The EDATE Function is categorized under Excel DATE/TIME Functions. The function helps add a specified number of months to a date and returns the result as a serial date.
Apart from helping a financial analyst calculate maturity dates for accounts payable or accounts receivable that fall on the last day of the month, the EDATE function also helps in calculating summary count by month.
The EDATE function includes the following arguments:
Start_date (required argument) – This is the initial date. We need to enter dates in date format, either by using the DATE function or as results of other formulas or functions. For example, use DATE(2017,5,24) for May 24, 2017. The function will return errors if dates are entered as text., as Excel interprets text representations of dates differently, depending on the date interpretation settings on the computer.
Months (required argument) – This is the number of months before or after the start_date. A positive value for months yields a future date; a negative value produces a past date.
How to use the EDATE Function in Excel?
To understand the uses of this function, let’s consider a few examples:
Let’s see what results we get when we use the following data:
In Row 2, the function returned a date that is 9 months after the start date. In Row 3 it returned a day that is 9 months before the start date.
In row 4 as we were given months as zero, so it returned the date the same as the start date. Whereas in row 6, we used Today function along with EDATE function. So, it returned a date that is 8 months from today.
Remember that the EDATE function will return a serial date value. A serial date is how Excel stores dates internally and it represents the number of days since January 1, 1900.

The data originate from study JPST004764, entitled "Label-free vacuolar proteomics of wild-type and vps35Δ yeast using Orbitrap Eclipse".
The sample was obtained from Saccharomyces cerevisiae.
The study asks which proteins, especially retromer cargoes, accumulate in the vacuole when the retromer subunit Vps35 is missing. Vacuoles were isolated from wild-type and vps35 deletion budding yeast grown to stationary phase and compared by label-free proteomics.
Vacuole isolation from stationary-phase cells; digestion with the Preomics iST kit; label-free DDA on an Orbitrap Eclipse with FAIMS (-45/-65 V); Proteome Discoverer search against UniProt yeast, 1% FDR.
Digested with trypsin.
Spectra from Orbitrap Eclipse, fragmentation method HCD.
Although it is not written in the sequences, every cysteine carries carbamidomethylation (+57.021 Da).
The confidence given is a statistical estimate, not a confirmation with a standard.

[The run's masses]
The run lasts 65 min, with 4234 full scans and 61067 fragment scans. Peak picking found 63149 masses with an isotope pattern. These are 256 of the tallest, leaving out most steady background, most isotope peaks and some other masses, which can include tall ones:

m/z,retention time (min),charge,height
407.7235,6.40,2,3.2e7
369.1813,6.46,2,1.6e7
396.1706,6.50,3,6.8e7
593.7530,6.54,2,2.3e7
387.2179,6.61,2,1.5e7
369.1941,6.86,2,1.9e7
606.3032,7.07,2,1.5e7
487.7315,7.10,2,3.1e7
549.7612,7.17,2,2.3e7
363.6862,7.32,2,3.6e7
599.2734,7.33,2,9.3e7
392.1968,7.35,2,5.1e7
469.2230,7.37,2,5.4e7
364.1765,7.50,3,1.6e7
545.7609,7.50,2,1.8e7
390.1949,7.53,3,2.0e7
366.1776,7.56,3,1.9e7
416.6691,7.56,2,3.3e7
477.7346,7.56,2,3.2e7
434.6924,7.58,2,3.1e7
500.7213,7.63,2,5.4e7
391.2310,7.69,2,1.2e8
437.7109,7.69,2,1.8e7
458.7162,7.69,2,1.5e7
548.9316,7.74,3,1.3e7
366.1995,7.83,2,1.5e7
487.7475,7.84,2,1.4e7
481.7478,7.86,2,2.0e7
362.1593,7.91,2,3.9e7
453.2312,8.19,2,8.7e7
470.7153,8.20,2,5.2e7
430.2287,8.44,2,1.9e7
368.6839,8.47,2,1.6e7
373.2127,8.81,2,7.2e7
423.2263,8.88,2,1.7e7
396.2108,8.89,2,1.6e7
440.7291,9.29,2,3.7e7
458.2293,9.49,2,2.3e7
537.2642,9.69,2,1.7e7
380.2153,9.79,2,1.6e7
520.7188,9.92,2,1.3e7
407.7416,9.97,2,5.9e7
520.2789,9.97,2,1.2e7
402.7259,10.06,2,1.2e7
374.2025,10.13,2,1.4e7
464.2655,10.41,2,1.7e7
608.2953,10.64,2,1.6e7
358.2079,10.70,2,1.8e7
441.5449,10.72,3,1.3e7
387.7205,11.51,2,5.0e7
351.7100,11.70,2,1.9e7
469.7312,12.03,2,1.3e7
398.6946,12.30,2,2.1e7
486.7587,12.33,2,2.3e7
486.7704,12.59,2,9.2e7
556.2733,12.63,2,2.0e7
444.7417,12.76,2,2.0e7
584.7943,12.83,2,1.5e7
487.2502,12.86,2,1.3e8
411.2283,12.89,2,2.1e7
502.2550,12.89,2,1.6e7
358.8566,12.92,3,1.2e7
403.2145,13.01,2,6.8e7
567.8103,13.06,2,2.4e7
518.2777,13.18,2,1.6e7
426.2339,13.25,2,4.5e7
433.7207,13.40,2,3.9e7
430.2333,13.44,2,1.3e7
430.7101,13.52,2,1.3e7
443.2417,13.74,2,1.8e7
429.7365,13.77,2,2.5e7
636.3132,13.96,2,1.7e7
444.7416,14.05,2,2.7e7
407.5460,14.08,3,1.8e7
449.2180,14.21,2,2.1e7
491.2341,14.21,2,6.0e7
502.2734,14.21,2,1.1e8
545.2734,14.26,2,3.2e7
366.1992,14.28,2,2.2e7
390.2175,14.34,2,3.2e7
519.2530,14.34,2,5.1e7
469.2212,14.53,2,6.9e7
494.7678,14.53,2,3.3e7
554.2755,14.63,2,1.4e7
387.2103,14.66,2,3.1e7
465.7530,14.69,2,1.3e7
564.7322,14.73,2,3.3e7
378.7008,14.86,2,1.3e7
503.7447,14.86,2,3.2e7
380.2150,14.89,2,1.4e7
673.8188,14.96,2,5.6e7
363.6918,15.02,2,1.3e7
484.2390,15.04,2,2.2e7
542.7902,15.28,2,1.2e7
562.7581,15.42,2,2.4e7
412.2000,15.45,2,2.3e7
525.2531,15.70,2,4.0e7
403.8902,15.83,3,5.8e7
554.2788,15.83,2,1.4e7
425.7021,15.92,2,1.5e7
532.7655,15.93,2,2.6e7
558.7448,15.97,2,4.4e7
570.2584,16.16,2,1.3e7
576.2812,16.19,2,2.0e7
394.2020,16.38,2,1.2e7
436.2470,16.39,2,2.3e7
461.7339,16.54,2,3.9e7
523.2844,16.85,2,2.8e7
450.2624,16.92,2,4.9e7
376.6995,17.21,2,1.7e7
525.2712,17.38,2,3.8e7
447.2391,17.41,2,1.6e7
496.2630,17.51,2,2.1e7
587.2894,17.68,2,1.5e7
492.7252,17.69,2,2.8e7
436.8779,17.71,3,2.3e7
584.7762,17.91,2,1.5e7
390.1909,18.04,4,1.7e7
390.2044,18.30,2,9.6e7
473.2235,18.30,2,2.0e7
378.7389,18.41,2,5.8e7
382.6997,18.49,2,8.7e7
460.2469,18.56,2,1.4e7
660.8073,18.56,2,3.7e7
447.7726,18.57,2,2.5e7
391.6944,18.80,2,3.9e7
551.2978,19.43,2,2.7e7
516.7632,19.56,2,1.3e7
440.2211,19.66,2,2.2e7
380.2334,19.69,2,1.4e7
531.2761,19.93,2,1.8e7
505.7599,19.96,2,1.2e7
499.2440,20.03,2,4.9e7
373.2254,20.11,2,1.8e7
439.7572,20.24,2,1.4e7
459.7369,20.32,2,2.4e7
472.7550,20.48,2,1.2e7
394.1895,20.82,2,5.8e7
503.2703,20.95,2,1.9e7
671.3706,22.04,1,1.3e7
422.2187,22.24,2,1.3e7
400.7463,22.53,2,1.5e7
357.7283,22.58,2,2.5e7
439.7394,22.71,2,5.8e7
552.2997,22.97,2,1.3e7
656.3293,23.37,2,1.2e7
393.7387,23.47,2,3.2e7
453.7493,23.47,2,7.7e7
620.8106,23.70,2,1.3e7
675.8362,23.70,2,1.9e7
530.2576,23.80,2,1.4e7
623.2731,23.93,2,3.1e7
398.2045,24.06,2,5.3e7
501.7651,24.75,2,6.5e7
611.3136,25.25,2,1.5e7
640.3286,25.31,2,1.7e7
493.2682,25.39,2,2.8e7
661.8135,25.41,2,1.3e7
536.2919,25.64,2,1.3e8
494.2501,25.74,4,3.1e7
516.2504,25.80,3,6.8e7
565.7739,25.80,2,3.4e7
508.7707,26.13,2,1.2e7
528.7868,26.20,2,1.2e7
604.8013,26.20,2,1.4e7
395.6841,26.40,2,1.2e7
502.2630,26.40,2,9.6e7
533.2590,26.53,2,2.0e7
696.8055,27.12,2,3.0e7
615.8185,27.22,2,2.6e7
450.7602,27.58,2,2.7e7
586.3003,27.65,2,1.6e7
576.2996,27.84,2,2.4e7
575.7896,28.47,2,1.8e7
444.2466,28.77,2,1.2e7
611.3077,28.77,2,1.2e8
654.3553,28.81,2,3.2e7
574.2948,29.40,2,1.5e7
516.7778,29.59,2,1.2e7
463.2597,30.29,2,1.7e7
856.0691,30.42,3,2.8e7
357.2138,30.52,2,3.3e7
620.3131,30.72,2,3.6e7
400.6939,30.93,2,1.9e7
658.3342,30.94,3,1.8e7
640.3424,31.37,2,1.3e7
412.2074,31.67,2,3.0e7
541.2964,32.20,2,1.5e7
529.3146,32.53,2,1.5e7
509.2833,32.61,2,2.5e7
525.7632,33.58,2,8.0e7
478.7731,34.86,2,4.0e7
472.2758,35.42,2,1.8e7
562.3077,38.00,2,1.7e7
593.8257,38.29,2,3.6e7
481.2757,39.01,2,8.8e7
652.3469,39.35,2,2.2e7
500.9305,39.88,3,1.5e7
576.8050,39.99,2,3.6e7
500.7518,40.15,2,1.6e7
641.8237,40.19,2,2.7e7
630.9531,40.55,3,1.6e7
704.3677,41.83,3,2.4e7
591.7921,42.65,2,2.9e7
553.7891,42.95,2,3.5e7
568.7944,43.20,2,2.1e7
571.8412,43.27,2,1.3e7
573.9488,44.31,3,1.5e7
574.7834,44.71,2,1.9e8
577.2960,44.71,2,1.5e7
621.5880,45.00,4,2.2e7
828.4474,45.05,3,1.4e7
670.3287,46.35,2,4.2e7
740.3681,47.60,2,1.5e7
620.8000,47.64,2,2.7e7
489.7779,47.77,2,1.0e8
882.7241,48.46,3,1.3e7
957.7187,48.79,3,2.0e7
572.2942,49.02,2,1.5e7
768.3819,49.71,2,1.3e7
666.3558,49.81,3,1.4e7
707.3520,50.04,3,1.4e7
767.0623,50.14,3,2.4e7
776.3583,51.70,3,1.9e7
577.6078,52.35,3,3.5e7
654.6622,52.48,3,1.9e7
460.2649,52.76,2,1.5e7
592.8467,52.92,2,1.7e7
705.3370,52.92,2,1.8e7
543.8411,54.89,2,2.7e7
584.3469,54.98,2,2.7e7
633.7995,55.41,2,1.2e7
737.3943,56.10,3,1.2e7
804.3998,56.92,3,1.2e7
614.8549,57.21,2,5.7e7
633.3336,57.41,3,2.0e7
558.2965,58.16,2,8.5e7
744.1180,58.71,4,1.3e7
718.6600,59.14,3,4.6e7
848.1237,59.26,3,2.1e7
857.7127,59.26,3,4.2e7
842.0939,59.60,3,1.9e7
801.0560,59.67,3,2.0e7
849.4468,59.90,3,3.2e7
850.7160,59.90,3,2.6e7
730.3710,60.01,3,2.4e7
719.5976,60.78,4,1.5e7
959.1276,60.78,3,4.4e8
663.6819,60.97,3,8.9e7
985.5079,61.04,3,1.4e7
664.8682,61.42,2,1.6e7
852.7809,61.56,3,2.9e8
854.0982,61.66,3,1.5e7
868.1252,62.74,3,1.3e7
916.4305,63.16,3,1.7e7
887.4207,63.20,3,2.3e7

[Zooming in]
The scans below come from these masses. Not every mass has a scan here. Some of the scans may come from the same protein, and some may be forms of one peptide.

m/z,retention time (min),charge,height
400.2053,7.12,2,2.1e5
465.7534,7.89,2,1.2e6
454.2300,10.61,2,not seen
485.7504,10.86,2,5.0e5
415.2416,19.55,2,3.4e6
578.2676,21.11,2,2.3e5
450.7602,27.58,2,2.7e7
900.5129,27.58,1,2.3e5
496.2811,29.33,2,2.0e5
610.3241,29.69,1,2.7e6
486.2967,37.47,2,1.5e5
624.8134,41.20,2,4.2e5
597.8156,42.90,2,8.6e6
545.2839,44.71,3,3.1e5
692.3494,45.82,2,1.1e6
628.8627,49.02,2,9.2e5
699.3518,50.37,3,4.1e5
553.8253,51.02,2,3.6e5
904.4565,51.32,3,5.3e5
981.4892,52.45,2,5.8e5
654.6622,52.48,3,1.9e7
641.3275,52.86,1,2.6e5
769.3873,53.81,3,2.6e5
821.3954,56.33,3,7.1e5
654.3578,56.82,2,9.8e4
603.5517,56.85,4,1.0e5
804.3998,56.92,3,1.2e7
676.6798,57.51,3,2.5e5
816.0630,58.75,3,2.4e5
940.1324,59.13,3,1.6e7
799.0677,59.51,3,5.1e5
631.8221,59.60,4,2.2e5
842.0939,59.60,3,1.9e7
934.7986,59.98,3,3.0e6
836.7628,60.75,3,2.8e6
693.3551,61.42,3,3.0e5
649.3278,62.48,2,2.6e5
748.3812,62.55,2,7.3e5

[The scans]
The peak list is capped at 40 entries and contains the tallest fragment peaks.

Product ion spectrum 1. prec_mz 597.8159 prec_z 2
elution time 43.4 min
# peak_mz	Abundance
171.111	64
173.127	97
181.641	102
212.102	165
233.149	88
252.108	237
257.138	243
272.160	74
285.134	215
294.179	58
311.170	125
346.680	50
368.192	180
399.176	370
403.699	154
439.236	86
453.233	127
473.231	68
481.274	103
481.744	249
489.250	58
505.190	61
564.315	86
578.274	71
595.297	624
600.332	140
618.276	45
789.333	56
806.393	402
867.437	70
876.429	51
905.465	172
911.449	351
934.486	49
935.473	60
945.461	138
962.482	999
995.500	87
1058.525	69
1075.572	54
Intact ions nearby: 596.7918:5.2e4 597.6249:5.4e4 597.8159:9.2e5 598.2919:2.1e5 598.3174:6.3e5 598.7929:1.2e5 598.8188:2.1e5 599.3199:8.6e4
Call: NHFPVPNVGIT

Example 2 – Using EDATE with other functions
Assume we are a start-up company with a list of issues and due dates by which we would solve them. If we wish to create a summary count by month, we can use COUNTIF and EDATE.
The data given are as follows:
As seen above, we assigned due dates to tasks/issues listed above. To create a summary by month, we can use the formula involving COUNTIFS and EDATE.
The formula to use is =COUNTIFS(($B$3:$B$8),”>=”&E3,($B$3:$B$8),”<“&EDATE(E3,1)).
The result we would get would be the number of tasks to be done monthly for the entire year, as shown below:
In the example above, we see a list of six tasks in Column A, each with a corresponding target date.
From column E, we get a summary table that shows a total count per month. The first column of the summary table is a date for the first of each month in 2017. In formulas, for COUNTIFS, we need to supply the criteria that capture all data by date. To generate a total count per month, we need the criteria that counts all tasks to be completed in an entire year by month.
Using the actual dates in Column E, we can construct the criteria using the date itself. The second criteria will be created by the EDATE function. These two criteria appear inside COUNTIFS like:
The formula above is roughly translated as “dates greater than or equal to the date in E5 and less than the date in E5 plus one month.” It is a convenient way to generate “brackets” for each month with one date only. COUNTIFS generates the correct count for each month.
Remember that if we do not wish to see full dates in column E, we can apply the custom date formats “mmm” or “mmmm” to display month names only.
Things to remember about the EDATE Function
#NUM! error – Occurs when the date resulting from the calculation is not a valid date.
#VALUE error – Occurs if:
The supplied start_date is not a valid Excel date; or
Any of the supplied arguments are non-numeric.
If we provide a decimal value for months, the EOMONTH function will only add the integer portion to start_date.
Thanks for reading CFI’s guide to important Excel functions! By taking the time to learn and master these functions, you’ll significantly speed up your financial analysis. To learn more, check out these additional CFI resources: